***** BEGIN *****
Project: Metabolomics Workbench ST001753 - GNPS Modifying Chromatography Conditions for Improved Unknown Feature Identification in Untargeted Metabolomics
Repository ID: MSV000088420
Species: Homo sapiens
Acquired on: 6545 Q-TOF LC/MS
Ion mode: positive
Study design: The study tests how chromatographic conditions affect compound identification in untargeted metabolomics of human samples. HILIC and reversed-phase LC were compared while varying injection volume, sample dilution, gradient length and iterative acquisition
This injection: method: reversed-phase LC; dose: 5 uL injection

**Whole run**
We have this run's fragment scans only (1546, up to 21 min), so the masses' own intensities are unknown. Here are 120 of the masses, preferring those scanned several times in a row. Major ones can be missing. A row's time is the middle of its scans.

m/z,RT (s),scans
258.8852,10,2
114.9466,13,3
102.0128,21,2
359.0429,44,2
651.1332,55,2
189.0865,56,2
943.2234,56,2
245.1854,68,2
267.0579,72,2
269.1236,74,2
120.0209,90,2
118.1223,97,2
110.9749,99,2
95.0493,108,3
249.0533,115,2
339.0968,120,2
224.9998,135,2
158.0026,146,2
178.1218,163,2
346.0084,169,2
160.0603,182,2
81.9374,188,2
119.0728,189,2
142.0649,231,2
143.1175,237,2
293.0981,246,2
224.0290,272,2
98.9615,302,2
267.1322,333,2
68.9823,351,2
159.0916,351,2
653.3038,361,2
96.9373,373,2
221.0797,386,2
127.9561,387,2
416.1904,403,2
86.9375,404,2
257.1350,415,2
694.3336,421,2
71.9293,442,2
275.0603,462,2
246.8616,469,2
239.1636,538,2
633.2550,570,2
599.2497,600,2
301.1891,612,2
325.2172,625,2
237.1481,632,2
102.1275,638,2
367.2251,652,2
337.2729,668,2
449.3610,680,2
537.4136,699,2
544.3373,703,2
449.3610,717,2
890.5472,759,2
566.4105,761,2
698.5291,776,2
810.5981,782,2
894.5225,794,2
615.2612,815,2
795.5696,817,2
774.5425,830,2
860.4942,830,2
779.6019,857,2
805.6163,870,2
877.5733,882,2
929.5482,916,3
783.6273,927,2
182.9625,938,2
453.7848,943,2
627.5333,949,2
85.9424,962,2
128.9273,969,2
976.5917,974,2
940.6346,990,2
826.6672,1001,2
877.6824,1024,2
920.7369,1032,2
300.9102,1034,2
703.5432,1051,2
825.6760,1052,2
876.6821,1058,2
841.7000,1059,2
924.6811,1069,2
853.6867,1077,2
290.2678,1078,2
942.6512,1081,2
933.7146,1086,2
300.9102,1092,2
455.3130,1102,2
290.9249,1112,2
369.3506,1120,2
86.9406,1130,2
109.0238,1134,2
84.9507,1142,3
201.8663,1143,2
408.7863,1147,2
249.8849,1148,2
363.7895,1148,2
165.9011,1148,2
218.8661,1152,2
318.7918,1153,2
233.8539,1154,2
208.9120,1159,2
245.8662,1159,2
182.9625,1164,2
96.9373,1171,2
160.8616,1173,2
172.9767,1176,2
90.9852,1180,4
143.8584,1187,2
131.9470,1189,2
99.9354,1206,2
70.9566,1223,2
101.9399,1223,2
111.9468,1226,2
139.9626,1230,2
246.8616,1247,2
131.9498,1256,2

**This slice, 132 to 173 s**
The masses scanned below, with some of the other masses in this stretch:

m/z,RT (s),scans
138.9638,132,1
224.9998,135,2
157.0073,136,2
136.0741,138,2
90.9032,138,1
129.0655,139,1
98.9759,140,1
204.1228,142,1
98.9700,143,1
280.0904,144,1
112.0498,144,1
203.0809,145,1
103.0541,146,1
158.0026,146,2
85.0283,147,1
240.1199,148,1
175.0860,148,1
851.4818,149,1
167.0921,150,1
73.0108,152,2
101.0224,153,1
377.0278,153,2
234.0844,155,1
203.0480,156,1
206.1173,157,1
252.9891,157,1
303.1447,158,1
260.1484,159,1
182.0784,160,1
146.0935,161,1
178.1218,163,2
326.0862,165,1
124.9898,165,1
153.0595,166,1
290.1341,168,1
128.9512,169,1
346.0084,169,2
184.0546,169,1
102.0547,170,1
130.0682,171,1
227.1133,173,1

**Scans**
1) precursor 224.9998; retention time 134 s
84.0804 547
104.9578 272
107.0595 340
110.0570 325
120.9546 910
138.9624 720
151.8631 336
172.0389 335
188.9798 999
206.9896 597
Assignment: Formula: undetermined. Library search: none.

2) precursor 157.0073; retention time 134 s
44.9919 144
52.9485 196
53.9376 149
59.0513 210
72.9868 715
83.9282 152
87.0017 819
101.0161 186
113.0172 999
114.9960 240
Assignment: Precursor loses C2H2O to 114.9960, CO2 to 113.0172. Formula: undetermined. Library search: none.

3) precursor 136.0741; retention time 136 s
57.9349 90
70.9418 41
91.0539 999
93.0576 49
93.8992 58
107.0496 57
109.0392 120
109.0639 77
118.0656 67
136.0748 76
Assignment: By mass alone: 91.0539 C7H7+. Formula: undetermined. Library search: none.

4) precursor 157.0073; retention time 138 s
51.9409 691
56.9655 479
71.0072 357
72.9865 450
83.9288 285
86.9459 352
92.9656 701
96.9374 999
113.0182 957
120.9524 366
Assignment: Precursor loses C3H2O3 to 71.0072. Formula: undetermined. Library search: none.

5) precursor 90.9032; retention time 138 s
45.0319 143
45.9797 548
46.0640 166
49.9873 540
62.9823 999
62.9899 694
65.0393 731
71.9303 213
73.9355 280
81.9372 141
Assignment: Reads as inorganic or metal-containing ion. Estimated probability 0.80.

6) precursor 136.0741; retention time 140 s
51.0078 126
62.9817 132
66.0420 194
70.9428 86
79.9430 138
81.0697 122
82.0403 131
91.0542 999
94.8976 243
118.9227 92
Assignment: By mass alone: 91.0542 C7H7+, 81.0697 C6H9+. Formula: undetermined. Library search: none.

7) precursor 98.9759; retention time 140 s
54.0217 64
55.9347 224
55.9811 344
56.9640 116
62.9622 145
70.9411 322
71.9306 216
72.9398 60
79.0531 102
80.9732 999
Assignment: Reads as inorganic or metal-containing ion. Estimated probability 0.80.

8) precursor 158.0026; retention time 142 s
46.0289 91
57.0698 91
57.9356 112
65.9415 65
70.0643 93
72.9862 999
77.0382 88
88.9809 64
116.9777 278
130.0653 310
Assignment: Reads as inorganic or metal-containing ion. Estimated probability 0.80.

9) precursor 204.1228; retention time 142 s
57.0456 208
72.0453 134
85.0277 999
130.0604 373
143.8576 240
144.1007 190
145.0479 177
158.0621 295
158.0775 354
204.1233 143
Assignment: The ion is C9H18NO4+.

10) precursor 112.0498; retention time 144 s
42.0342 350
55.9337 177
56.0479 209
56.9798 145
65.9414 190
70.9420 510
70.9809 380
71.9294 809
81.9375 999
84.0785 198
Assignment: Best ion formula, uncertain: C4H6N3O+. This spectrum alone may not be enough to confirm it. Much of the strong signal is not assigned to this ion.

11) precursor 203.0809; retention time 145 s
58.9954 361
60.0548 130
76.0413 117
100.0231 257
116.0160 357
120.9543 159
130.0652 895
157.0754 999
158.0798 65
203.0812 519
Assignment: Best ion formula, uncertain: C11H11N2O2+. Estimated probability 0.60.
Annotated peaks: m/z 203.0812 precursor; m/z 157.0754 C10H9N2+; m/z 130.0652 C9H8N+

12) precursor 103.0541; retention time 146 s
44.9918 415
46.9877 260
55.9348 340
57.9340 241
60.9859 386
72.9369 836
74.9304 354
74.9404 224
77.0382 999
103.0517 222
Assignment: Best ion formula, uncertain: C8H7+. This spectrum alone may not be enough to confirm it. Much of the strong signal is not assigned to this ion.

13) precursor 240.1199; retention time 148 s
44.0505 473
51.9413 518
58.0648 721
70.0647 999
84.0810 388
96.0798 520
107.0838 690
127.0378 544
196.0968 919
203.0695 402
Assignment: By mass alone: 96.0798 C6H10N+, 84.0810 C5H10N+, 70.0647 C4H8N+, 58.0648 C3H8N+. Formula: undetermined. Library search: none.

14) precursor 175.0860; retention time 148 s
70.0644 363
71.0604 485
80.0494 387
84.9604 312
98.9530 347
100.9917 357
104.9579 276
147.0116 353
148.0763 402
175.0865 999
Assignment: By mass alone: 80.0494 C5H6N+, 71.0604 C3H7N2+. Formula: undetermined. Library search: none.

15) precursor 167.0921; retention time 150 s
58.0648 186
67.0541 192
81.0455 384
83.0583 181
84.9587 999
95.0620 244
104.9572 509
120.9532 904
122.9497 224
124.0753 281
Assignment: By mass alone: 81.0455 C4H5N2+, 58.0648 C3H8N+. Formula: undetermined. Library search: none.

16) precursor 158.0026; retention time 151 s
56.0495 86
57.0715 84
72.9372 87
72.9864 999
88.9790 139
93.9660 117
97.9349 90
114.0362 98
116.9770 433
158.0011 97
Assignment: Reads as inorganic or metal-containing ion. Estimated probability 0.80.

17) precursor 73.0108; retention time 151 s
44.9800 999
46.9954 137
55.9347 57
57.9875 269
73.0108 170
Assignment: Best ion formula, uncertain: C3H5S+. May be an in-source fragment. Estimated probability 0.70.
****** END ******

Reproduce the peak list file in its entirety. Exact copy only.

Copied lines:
Project: Metabolomics Workbench ST001753 - GNPS Modifying Chromatography Conditions for Improved Unknown Feature Identification in Untargeted Metabolomics
Repository ID: MSV000088420
Species: Homo sapiens
Acquired on: 6545 Q-TOF LC/MS
Ion mode: positive
Study design: The study tests how chromatographic conditions affect compound identification in untargeted metabolomics of human samples. HILIC and reversed-phase LC were compared while varying injection volume, sample dilution, gradient length and iterative acquisition
This injection: method: reversed-phase LC; dose: 5 uL injection

**Whole run**
We have this run's fragment scans only (1546, up to 21 min), so the masses' own intensities are unknown. Here are 120 of the masses, preferring those scanned several times in a row. Major ones can be missing. A row's time is the middle of its scans.

m/z,RT (s),scans
258.8852,10,2
114.9466,13,3
102.0128,21,2
359.0429,44,2
651.1332,55,2
189.0865,56,2
943.2234,56,2
245.1854,68,2
267.0579,72,2
269.1236,74,2
120.0209,90,2
118.1223,97,2
110.9749,99,2
95.0493,108,3
249.0533,115,2
339.0968,120,2
224.9998,135,2
158.0026,146,2
178.1218,163,2
346.0084,169,2
160.0603,182,2
81.9374,188,2
119.0728,189,2
142.0649,231,2
143.1175,237,2
293.0981,246,2
224.0290,272,2
98.9615,302,2
267.1322,333,2
68.9823,351,2
159.0916,351,2
653.3038,361,2
96.9373,373,2
221.0797,386,2
127.9561,387,2
416.1904,403,2
86.9375,404,2
257.1350,415,2
694.3336,421,2
71.9293,442,2
275.0603,462,2
246.8616,469,2
239.1636,538,2
633.2550,570,2
599.2497,600,2
301.1891,612,2
325.2172,625,2
237.1481,632,2
102.1275,638,2
367.2251,652,2
337.2729,668,2
449.3610,680,2
537.4136,699,2
544.3373,703,2
449.3610,717,2
890.5472,759,2
566.4105,761,2
698.5291,776,2
810.5981,782,2
894.5225,794,2
615.2612,815,2
795.5696,817,2
774.5425,830,2
860.4942,830,2
779.6019,857,2
805.6163,870,2
877.5733,882,2
929.5482,916,3
783.6273,927,2
182.9625,938,2
453.7848,943,2
627.5333,949,2
85.9424,962,2
128.9273,969,2
976.5917,974,2
940.6346,990,2
826.6672,1001,2
877.6824,1024,2
920.7369,1032,2
300.9102,1034,2
703.5432,1051,2
825.6760,1052,2
876.6821,1058,2
841.7000,1059,2
924.6811,1069,2
853.6867,1077,2
290.2678,1078,2
942.6512,1081,2
933.7146,1086,2
300.9102,1092,2
455.3130,1102,2
290.9249,1112,2
369.3506,1120,2
86.9406,1130,2
109.0238,1134,2
84.9507,1142,3
201.8663,1143,2
408.7863,1147,2
249.8849,1148,2
363.7895,1148,2
165.9011,1148,2
218.8661,1152,2
318.7918,1153,2
233.8539,1154,2
208.9120,1159,2
245.8662,1159,2
182.9625,1164,2
96.9373,1171,2
160.8616,1173,2
172.9767,1176,2
90.9852,1180,4
143.8584,1187,2
131.9470,1189,2
99.9354,1206,2
70.9566,1223,2
101.9399,1223,2
111.9468,1226,2
139.9626,1230,2
246.8616,1247,2
131.9498,1256,2

**This slice, 132 to 173 s**
The masses scanned below, with some of the other masses in this stretch:

m/z,RT (s),scans
138.9638,132,1
224.9998,135,2
157.0073,136,2
136.0741,138,2
90.9032,138,1
129.0655,139,1
98.9759,140,1
204.1228,142,1
98.9700,143,1
280.0904,144,1
112.0498,144,1
203.0809,145,1
103.0541,146,1
158.0026,146,2
85.0283,147,1
240.1199,148,1
175.0860,148,1
851.4818,149,1
167.0921,150,1
73.0108,152,2
101.0224,153,1
377.0278,153,2
234.0844,155,1
203.0480,156,1
206.1173,157,1
252.9891,157,1
303.1447,158,1
260.1484,159,1
182.0784,160,1
146.0935,161,1
178.1218,163,2
326.0862,165,1
124.9898,165,1
153.0595,166,1
290.1341,168,1
128.9512,169,1
346.0084,169,2
184.0546,169,1
102.0547,170,1
130.0682,171,1
227.1133,173,1

**Scans**
1) precursor 224.9998; retention time 134 s
84.0804 547
104.9578 272
107.0595 340
110.0570 325
120.9546 910
138.9624 720
151.8631 336
172.0389 335
188.9798 999
206.9896 597
Assignment: Formula: undetermined. Library search: none.

2) precursor 157.0073; retention time 134 s
44.9919 144
52.9485 196
53.9376 149
59.0513 210
72.9868 715
83.9282 152
87.0017 819
101.0161 186
113.0172 999
114.9960 240
Assignment: Precursor loses C2H2O to 114.9960, CO2 to 113.0172. Formula: undetermined. Library search: none.

3) precursor 136.0741; retention time 136 s
57.9349 90
70.9418 41
91.0539 999
93.0576 49
93.8992 58
107.0496 57
109.0392 120
109.0639 77
118.0656 67
136.0748 76
Assignment: By mass alone: 91.0539 C7H7+. Formula: undetermined. Library search: none.

4) precursor 157.0073; retention time 138 s
51.9409 691
56.9655 479
71.0072 357
72.9865 450
83.9288 285
86.9459 352
92.9656 701
96.9374 999
113.0182 957
120.9524 366
Assignment: Precursor loses C3H2O3 to 71.0072. Formula: undetermined. Library search: none.

5) precursor 90.9032; retention time 138 s
45.0319 143
45.9797 548
46.0640 166
49.9873 540
62.9823 999
62.9899 694
65.0393 731
71.9303 213
73.9355 280
81.9372 141
Assignment: Reads as inorganic or metal-containing ion. Estimated probability 0.80.

6) precursor 136.0741; retention time 140 s
51.0078 126
62.9817 132
66.0420 194
70.9428 86
79.9430 138
81.0697 122
82.0403 131
91.0542 999
94.8976 243
118.9227 92
Assignment: By mass alone: 91.0542 C7H7+, 81.0697 C6H9+. Formula: undetermined. Library search: none.

7) precursor 98.9759; retention time 140 s
54.0217 64
55.9347 224
55.9811 344
56.9640 116
62.9622 145
70.9411 322
71.9306 216
72.9398 60
79.0531 102
80.9732 999
Assignment: Reads as inorganic or metal-containing ion. Estimated probability 0.80.

8) precursor 158.0026; retention time 142 s
46.0289 91
57.0698 91
57.9356 112
65.9415 65
70.0643 93
72.9862 999
77.0382 88
88.9809 64
116.9777 278
130.0653 310
Assignment: Reads as inorganic or metal-containing ion. Estimated probability 0.80.

9) precursor 204.1228; retention time 142 s
57.0456 208
72.0453 134
85.0277 999
130.0604 373
143.8576 240
144.1007 190
145.0479 177
158.0621 295
158.0775 354
204.1233 143
Assignment: The ion is C9H18NO4+.

10) precursor 112.0498; retention time 144 s
42.0342 350
55.9337 177
56.0479 209
56.9798 145
65.9414 190
70.9420 510
70.9809 380
71.9294 809
81.9375 999
84.0785 198
Assignment: Best ion formula, uncertain: C4H6N3O+. This spectrum alone may not be enough to confirm it. Much of the strong signal is not assigned to this ion.

11) precursor 203.0809; retention time 145 s
58.9954 361
60.0548 130
76.0413 117
100.0231 257
116.0160 357
120.9543 159
130.0652 895
157.0754 999
158.0798 65
203.0812 519
Assignment: Best ion formula, uncertain: C11H11N2O2+. Estimated probability 0.60.
Annotated peaks: m/z 203.0812 precursor; m/z 157.0754 C10H9N2+; m/z 130.0652 C9H8N+

12) precursor 103.0541; retention time 146 s
44.9918 415
46.9877 260
55.9348 340
57.9340 241
60.9859 386
72.9369 836
74.9304 354
74.9404 224
77.0382 999
103.0517 222
Assignment: Best ion formula, uncertain: C8H7+. This spectrum alone may not be enough to confirm it. Much of the strong signal is not assigned to this ion.

13) precursor 240.1199; retention time 148 s
44.0505 473
51.9413 518
58.0648 721
70.0647 999
84.0810 388
96.0798 520
107.0838 690
127.0378 544
196.0968 919
203.0695 402
Assignment: By mass alone: 96.0798 C6H10N+, 84.0810 C5H10N+, 70.0647 C4H8N+, 58.0648 C3H8N+. Formula: undetermined. Library search: none.

14) precursor 175.0860; retention time 148 s
70.0644 363
71.0604 485
80.0494 387
84.9604 312
98.9530 347
100.9917 357
104.9579 276
147.0116 353
148.0763 402
175.0865 999
Assignment: By mass alone: 80.0494 C5H6N+, 71.0604 C3H7N2+. Formula: undetermined. Library search: none.

15) precursor 167.0921; retention time 150 s
58.0648 186
67.0541 192
81.0455 384
83.0583 181
84.9587 999
95.0620 244
104.9572 509
120.9532 904
122.9497 224
124.0753 281
Assignment: By mass alone: 81.0455 C4H5N2+, 58.0648 C3H8N+. Formula: undetermined. Library search: none.

16) precursor 158.0026; retention time 151 s
56.0495 86
57.0715 84
72.9372 87
72.9864 999
88.9790 139
93.9660 117
97.9349 90
114.0362 98
116.9770 433
158.0011 97
Assignment: Reads as inorganic or metal-containing ion. Estimated probability 0.80.

17) precursor 73.0108; retention time 151 s
44.9800 999
46.9954 137
55.9347 57
57.9875 269
73.0108 170
Assignment: Best ion formula, uncertain: C3H5S+. May be an in-source fragment. Estimated probability 0.70.